Lost A Tooth To Extraction? Here's Why You Need To Fill That Hole

Dentists, such as Quality Dental Care, try hard to save natural teeth whenever possible. But sometimes a tooth is so damaged -- due to either trauma or decay -- that there is no option but to extract the tooth. It might be tempting to simply leave the now empty space as it is, instead of paying big for a replacement. But there are some serious potential problems when leaving a tooth gap.

Bone Loss

Natural teeth sit in sockets within the alveolar bone. The teeth are connected to the bone with tiny ligaments, which also serve a secondary purpose of stimulating that underlying bone during routine mouth movements, such as chewing. A missing tooth doesn't stimulate the bone, which can lead to the bone actually eroding over time.

The bone loss can impact the health of neighboring teeth, which can begin to shift or sink in the direction of the hole. If you have a number of missing teeth, the bone loss can also create a sunken in appearance to your mouth that causes you to look far older than your actual age.

Misaligned Bite

As mentioned above, an empty extraction site leaves room for neighboring teeth to collapse into the hole. The shifting of a tooth or two might not seem like a big problem. But the teeth rarely shift into a spot exactly parallel to where they started. And this can make for a misaligned bite.

"Bite" refers to the way your teeth come together when eating or simply holding your mouth shut. An overbite, for example, refers to front teeth that protrude over the lower teeth. Shifting front teeth can create an overbite or underbite. But forward or rear teeth shifts can create a crossbite, which means that the teeth lean in, out or both compared to the connecting teeth when you bite.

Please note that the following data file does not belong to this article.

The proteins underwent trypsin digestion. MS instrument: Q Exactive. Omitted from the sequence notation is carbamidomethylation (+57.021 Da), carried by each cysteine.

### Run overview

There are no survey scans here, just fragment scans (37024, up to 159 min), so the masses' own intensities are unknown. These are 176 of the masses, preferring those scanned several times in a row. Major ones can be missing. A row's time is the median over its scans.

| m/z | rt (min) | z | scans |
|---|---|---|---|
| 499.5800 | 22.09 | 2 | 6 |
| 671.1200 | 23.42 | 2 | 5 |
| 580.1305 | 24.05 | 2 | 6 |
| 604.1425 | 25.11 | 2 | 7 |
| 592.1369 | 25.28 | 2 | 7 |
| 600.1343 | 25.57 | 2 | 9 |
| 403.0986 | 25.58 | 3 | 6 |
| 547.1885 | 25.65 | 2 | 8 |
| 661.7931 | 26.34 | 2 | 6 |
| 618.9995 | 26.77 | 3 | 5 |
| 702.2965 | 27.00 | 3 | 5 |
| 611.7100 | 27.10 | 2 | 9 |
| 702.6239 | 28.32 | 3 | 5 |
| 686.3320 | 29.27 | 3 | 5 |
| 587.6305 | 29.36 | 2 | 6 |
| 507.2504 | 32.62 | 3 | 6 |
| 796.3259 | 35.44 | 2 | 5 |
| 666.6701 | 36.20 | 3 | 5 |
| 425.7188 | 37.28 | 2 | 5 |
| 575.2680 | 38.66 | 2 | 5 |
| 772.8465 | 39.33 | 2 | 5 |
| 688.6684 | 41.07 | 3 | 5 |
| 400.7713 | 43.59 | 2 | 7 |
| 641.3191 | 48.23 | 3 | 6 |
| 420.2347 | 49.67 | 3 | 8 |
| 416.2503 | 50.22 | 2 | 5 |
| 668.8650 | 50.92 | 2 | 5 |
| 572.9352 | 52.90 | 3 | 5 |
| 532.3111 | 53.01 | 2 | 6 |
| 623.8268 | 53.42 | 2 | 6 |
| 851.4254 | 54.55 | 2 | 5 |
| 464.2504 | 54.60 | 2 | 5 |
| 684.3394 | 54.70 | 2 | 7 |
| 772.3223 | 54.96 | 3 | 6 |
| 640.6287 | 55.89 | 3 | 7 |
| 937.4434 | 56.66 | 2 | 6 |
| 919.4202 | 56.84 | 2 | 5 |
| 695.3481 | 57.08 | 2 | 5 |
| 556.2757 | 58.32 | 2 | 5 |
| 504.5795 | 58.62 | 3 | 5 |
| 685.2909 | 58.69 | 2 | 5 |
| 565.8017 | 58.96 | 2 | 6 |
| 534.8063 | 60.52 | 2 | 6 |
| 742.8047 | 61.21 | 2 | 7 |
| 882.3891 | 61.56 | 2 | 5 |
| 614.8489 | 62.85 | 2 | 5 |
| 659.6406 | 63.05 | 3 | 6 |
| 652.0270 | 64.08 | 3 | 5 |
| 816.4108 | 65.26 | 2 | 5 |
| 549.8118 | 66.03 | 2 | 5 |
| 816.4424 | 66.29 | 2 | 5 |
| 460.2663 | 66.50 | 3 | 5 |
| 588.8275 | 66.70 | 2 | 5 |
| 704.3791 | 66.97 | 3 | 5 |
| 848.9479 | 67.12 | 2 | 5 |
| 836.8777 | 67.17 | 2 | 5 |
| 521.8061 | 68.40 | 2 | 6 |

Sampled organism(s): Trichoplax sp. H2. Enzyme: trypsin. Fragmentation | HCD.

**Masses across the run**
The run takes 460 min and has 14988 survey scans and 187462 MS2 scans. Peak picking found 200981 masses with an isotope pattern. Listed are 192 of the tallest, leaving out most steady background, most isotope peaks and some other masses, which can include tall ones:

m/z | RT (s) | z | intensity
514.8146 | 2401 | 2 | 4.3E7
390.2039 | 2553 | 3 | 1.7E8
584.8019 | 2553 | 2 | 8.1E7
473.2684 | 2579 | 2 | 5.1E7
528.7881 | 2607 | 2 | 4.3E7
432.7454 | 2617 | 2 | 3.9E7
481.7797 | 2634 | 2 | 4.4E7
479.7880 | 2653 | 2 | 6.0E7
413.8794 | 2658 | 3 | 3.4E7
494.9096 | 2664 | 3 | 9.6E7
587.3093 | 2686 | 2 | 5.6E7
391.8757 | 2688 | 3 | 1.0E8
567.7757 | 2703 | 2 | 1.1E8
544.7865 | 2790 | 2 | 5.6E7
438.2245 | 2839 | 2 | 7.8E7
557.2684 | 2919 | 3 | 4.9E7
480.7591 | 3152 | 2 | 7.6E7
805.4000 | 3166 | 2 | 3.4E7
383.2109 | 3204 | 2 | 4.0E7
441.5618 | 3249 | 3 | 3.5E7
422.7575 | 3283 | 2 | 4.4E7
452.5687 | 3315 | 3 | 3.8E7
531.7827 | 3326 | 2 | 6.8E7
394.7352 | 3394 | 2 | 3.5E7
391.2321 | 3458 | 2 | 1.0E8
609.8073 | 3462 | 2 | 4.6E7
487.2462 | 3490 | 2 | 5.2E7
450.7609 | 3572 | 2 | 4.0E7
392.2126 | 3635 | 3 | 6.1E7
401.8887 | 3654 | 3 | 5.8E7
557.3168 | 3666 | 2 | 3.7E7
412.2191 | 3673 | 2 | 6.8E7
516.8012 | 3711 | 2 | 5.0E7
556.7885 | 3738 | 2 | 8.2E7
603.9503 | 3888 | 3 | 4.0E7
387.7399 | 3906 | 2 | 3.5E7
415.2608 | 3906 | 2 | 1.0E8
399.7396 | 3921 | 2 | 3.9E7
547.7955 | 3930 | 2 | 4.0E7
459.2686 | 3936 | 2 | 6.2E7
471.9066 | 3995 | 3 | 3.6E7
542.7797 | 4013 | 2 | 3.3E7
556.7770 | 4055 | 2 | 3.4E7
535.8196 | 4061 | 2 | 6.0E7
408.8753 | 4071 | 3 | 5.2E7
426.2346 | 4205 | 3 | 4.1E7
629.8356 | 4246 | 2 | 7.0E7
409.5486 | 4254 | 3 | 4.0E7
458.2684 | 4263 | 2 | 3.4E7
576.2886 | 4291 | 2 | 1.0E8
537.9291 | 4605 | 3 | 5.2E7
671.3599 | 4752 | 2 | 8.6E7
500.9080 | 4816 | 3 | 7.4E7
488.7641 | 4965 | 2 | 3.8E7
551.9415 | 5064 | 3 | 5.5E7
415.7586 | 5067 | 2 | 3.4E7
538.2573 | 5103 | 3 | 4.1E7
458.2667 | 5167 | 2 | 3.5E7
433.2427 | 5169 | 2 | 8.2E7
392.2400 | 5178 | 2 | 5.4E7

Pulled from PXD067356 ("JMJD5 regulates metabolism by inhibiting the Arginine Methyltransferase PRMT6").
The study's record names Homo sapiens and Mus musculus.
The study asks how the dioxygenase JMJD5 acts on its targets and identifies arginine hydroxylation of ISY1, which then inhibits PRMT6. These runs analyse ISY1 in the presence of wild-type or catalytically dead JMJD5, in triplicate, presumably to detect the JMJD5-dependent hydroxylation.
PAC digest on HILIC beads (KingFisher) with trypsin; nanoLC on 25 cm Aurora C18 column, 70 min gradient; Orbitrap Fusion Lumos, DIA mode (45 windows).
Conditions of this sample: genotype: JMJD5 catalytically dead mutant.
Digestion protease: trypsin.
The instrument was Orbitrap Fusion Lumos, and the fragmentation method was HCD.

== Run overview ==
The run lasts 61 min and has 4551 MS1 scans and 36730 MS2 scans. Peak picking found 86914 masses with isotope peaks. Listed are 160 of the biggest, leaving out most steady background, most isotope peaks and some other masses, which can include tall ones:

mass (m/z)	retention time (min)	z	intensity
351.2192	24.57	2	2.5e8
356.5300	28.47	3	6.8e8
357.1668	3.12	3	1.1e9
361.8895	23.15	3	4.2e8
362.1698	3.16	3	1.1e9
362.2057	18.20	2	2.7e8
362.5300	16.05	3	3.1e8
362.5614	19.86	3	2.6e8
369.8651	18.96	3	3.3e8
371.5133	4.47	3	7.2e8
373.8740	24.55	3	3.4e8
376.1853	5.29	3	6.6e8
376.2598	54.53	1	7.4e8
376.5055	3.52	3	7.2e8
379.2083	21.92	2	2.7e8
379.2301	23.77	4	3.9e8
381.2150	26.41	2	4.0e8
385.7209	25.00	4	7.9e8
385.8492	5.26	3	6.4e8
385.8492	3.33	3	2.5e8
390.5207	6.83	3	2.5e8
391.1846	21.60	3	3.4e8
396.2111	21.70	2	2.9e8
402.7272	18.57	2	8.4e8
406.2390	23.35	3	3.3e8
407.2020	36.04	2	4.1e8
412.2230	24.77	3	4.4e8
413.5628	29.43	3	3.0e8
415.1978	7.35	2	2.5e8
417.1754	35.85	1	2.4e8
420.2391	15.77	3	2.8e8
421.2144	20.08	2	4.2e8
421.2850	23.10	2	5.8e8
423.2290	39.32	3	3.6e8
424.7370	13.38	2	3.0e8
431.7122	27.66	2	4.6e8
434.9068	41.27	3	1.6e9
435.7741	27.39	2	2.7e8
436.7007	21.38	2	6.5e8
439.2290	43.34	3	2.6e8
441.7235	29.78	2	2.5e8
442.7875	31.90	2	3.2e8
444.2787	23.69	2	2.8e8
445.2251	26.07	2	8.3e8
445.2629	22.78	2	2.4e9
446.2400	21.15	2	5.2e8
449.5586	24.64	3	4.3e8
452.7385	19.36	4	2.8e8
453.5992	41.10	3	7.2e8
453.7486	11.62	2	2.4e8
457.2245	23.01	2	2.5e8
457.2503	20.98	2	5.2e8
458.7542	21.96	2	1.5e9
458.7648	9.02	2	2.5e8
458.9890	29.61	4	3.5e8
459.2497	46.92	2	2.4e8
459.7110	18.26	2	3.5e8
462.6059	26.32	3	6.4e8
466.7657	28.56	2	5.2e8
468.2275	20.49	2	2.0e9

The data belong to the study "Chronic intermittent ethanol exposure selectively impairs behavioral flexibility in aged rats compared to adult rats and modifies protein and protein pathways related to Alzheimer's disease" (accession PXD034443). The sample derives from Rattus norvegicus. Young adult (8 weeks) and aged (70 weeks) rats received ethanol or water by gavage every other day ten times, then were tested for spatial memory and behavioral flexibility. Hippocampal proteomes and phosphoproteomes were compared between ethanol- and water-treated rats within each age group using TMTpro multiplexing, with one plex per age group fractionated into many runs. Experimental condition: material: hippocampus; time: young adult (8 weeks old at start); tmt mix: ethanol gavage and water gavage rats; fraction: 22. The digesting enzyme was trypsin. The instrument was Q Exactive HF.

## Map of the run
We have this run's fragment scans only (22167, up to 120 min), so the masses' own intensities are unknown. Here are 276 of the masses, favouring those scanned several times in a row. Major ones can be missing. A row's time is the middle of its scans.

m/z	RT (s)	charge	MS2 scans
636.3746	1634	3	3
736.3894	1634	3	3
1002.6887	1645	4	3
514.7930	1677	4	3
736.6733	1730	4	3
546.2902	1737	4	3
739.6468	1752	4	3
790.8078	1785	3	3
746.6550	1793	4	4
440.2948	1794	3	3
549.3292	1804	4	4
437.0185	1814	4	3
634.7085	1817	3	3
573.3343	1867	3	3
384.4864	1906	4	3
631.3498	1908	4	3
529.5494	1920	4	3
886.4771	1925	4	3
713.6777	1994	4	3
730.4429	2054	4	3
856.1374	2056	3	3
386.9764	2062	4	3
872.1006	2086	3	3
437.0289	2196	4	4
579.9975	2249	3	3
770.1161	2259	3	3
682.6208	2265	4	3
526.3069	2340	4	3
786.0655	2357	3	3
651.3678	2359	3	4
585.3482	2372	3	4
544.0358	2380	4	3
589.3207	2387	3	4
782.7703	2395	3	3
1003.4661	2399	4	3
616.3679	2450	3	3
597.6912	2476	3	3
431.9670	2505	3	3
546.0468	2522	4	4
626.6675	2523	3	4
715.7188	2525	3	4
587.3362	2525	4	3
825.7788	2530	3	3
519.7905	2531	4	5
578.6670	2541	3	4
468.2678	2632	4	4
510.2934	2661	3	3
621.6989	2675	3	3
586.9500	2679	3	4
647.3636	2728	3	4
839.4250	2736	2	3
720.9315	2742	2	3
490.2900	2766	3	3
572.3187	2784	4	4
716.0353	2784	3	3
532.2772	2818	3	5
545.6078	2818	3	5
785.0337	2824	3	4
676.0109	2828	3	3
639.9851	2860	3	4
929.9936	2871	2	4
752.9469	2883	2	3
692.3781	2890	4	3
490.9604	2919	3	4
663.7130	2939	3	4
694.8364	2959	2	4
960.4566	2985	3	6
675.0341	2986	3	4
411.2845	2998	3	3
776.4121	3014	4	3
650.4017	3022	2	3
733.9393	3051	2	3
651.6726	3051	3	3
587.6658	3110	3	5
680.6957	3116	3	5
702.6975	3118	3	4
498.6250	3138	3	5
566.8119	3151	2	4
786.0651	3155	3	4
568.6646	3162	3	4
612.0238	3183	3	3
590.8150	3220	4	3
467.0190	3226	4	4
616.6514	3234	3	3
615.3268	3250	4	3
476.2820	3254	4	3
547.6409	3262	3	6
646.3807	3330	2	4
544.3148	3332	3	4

A crossbite can make it difficult to chew or hold your mouth closed. This can lead to headaches, jaw pain and a lowered quality of daily life.

Gum Disease

The risk of gum disease increases when you have missing teeth. The sockets where the teeth once resided are now tiny pockets in which bacteria can take hold. This can be true even if you try to practice good oral health but accidentally neglect that pocket area.

Minor gum disease is easily treated through a visit to a dentist. But severe gum disease can lead to gum recession, recurrent infections and advanced decay of existing teeth. The potential infections can spread to your sinus, ears or bloodstream and in severe, untreated cases can lead to death.